I’m beginning to have deep misgivings about the slavish adherence to CR-appropriate challenges in adventures. Of course, I’m not actually against CR-appropriate challenges; far from it. However, I’m beginning to think that any decent adventure should feature at least a few fiendishly tough and blindingly easy encounters.
For example, toward the end of a recent session of my Shattered Star campaign, two PCs—cut off from their fellows and lost—knowingly opened a set of double doors and gate-crashed a huge party. At the party were roughly 40 revellers and a tremendously powerful and legendary wizard. Of course, as the mob of enraged revellers hurled themselves at the two seemingly doomed PCs I called an end to the session (as we were almost out of time and it’s good to end on a cliff-hanger).
This was good as it built tension, but it was bad as it gave the players time to think. It seems the idea of CR-appropriate encounters is so deeply engrained in the “water supply” of Pathfinder that even children get it. A few days before the next session, my 12-year-old son who has only been playing for about a year, was telling me how everything was going to be alright. His rationale was either:
- The whole thing is an illusion or
- All the revellers are 1st-level commoners and thus he can easily slaughter them from range with his bow (he plays the ranger Zainnis in the session write-ups).
He observed that if the situation was anything but that, the encounter wouldn’t be CR-appropriate! If a 12-year-old with under a year’s worth of experience can work it out, I’m pretty sure every other player at the table had an inkling as to the truth (at least subconsciously). Goodbye tension. Goodbye consequences of doing something really stupid (bursting into a huge hall full of people in the depths of a dungeon while two-thirds of the party are elsewhere). Goodbye caution.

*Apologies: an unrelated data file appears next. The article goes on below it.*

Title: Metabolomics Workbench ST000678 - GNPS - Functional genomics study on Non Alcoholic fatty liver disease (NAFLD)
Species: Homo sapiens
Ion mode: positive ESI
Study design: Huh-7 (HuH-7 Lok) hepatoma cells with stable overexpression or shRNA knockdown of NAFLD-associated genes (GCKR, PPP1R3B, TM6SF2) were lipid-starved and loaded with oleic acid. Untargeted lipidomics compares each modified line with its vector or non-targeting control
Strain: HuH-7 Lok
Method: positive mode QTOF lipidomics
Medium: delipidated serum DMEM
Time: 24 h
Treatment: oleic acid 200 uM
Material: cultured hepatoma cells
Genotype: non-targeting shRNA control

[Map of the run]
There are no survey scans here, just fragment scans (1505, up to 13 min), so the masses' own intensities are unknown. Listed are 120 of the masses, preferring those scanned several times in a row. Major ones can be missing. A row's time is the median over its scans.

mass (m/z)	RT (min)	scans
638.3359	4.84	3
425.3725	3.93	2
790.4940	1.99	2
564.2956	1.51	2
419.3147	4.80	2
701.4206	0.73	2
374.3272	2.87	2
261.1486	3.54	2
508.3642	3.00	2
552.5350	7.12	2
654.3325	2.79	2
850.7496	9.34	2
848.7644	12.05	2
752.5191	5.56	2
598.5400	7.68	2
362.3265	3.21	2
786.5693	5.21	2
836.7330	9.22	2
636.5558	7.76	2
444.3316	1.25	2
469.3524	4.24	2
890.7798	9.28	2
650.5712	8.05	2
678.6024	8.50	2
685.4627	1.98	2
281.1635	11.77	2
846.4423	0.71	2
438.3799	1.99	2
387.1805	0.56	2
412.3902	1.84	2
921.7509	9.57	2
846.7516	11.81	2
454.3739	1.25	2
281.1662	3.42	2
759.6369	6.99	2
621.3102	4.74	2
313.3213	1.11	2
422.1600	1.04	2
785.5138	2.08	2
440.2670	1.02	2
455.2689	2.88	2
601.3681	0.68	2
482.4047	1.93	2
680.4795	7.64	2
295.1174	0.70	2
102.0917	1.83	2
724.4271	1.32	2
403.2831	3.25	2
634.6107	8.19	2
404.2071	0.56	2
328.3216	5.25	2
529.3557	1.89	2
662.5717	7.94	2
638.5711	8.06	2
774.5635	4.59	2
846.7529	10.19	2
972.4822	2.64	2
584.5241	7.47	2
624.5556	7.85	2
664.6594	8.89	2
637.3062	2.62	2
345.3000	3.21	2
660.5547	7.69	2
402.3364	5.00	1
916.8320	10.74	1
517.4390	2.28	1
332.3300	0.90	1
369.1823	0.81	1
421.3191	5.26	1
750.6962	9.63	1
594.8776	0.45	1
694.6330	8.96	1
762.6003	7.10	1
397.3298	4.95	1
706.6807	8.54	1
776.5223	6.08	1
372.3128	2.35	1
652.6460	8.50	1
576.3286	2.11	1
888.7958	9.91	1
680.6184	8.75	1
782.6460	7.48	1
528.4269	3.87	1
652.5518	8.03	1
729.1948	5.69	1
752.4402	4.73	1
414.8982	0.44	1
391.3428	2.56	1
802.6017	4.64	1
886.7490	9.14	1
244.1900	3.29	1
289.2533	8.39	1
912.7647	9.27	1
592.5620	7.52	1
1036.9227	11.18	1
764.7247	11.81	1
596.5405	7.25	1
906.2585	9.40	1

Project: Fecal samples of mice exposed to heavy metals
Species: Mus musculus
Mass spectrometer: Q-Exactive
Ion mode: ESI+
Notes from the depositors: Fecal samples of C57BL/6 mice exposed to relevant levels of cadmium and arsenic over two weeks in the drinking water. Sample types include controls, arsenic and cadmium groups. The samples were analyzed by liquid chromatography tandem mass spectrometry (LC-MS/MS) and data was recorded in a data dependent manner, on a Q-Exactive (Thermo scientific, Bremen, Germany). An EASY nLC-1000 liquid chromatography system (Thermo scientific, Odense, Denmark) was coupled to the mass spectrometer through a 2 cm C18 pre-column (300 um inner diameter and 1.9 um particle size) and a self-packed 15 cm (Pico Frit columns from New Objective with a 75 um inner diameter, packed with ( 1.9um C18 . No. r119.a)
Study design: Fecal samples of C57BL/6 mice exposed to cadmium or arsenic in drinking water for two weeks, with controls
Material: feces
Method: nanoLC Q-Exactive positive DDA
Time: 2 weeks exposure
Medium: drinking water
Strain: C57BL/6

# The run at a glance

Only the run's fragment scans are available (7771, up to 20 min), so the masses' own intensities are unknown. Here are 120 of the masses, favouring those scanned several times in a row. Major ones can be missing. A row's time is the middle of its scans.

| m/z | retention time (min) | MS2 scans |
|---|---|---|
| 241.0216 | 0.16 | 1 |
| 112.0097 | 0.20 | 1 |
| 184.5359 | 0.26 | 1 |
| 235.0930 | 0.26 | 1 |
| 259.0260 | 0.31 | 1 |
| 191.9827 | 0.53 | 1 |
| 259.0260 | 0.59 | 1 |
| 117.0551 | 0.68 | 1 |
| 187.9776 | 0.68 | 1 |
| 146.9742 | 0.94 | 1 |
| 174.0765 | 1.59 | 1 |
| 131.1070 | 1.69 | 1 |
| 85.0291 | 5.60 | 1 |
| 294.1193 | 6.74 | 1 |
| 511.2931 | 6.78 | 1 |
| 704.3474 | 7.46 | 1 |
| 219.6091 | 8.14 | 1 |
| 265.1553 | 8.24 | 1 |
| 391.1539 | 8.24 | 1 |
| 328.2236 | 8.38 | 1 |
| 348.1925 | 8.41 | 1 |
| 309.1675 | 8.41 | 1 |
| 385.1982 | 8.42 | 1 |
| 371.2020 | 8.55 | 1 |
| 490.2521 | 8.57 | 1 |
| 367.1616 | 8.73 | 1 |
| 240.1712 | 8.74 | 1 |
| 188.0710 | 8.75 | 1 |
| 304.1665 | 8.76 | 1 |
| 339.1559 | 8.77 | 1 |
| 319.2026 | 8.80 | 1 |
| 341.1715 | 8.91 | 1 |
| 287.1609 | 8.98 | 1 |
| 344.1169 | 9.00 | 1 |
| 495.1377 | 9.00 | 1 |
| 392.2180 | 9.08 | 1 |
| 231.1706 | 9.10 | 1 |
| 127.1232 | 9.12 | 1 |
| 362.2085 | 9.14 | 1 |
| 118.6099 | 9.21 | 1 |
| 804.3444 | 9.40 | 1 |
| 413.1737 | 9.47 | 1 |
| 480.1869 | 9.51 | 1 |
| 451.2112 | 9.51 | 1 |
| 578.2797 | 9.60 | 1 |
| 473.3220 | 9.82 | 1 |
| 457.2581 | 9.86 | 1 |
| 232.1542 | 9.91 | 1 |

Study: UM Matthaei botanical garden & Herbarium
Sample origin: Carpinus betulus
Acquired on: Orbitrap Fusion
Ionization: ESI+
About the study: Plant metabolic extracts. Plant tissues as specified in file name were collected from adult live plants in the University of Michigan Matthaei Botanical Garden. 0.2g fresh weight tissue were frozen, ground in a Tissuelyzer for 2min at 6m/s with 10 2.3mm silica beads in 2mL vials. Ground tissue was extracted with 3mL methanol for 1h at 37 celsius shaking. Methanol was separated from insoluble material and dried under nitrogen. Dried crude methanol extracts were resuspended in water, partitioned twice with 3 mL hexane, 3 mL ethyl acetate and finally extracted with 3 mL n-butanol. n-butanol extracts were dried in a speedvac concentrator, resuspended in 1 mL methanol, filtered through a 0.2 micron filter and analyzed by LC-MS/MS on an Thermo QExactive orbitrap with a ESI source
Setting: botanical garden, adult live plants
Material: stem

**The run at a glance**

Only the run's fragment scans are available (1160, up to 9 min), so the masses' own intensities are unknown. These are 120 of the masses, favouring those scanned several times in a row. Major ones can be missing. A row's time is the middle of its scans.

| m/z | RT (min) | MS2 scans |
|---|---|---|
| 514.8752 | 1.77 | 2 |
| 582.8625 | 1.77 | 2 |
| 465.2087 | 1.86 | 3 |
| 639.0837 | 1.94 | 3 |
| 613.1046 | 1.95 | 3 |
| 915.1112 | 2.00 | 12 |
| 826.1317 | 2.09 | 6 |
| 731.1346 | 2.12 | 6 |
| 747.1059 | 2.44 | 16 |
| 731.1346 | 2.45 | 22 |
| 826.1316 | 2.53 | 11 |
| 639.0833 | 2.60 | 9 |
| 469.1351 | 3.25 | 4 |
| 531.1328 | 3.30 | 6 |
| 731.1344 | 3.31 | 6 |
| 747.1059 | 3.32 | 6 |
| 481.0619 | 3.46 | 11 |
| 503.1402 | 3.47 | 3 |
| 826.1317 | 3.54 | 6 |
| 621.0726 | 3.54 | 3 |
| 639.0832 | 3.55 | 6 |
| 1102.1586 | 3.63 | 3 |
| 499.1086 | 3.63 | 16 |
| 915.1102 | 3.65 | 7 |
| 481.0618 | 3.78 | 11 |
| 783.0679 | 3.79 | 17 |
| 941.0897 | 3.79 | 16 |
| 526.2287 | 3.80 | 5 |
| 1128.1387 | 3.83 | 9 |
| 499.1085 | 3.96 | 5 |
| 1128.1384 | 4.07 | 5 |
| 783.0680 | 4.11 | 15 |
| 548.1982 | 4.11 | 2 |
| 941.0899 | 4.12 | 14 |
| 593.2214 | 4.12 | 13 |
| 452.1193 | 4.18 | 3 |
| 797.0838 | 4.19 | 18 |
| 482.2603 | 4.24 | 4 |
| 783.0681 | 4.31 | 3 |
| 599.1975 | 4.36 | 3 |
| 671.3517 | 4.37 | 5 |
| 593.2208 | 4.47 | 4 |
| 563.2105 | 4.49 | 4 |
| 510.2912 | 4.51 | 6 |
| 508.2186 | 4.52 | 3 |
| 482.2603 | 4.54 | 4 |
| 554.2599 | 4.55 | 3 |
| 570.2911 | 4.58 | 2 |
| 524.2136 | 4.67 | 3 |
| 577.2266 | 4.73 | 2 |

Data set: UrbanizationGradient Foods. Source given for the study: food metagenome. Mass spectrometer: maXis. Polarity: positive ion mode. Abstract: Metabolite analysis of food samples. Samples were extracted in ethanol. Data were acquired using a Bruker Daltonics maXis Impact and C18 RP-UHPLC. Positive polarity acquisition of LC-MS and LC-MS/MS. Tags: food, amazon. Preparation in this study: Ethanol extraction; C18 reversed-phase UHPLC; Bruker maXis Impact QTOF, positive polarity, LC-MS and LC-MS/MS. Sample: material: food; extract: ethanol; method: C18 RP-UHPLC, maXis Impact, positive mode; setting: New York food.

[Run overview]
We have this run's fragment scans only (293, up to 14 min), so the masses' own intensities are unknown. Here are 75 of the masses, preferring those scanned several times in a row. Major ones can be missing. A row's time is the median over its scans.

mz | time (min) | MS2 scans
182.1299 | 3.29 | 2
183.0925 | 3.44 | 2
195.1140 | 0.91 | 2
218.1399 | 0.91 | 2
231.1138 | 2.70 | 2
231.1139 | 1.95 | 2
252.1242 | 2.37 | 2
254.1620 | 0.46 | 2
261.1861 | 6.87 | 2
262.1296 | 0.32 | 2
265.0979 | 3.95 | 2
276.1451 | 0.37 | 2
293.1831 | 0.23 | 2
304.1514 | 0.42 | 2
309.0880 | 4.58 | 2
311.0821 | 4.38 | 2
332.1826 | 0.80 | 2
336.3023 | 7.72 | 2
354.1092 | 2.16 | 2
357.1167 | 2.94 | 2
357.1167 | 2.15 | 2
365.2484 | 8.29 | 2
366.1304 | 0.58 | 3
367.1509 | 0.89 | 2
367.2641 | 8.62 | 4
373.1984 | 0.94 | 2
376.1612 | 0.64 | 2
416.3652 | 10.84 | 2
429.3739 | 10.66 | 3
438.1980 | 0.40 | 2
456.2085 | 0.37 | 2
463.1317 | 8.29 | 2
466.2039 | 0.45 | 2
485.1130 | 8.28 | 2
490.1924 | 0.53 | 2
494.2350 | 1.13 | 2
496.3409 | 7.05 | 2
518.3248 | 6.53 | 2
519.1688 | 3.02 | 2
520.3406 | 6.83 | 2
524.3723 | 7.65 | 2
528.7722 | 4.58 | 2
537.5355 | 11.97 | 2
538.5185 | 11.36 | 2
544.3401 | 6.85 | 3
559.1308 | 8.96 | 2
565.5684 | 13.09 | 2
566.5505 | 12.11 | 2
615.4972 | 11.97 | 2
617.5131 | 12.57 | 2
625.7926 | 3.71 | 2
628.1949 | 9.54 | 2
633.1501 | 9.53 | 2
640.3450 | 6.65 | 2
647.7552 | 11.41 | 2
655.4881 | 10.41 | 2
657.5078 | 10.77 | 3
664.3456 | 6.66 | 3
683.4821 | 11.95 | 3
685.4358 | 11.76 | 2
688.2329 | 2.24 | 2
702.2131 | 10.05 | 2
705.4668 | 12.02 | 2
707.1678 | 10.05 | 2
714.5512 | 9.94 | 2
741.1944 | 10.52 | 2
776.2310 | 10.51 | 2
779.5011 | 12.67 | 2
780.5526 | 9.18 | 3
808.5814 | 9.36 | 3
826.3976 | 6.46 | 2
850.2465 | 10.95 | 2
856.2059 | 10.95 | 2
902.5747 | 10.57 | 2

It reminded me of an incident that occurred many years ago during the last Gen Con UK. I was helping run the Living Greyhawk events at the convention when I was called upon to adjudicate a complaint made by a player. (I was on the Circle of Six at the time and thus I wielded immense power—often capriciously like a bored god). It seemed that in one of the modules, the PCs had spotted an army approaching them as they were leading some refugees to safety. Any sane person would have beat a retreat—and that’s what the module assumed—but of course two of the players didn’t do that. They charged, and they died.
Why did they charge? In the ensuing appeal, it transpired the players believed they’d just face a series of “fair” encounters and that eventually they’d either buy time for the refugees to flee or they’d drive off the army. That’s right, they thought they’d drive off the whole army. Both of them.
Of course, Living style events are somewhat different to normal home games, but the general principle remains the same. The players believed they’d only face a set number of foes based on what the system said the designer was allowed to throw at them. Thus, they did something very, very stupid.
It’s an old adage that the sense of achievement you get from achieving something is directly linked to how hard it was to achieve. I’m beginning to wonder if we are doing our players a disservice by making everything “fair,” “appropriate” or—dare I say it—“balanced”. As a player, some of my greatest, longest lived gaming memories come from salvaging victory from disaster and/or beating almost impossible odds.
Again, I guess it comes down to how much the players trust their GM. (The more I think about it, the more trust is absolutely central to the game and the hobby). A good GM would never just dump a tremendously tough encounter on the PCs without warning. For example, a great wyrm just flying down and attacking a 1st-level party is beyond unfair. However, if the same 1st-level party sees the same dragon flying over head and launches a volley of arrows at it on the assumption they can kill it, that’s their problem.
What Do You Think?
Am I a fool? An I intent on crushing my players’ fun and making them cry? Alternatively, do you agree? Let me know in the comments below.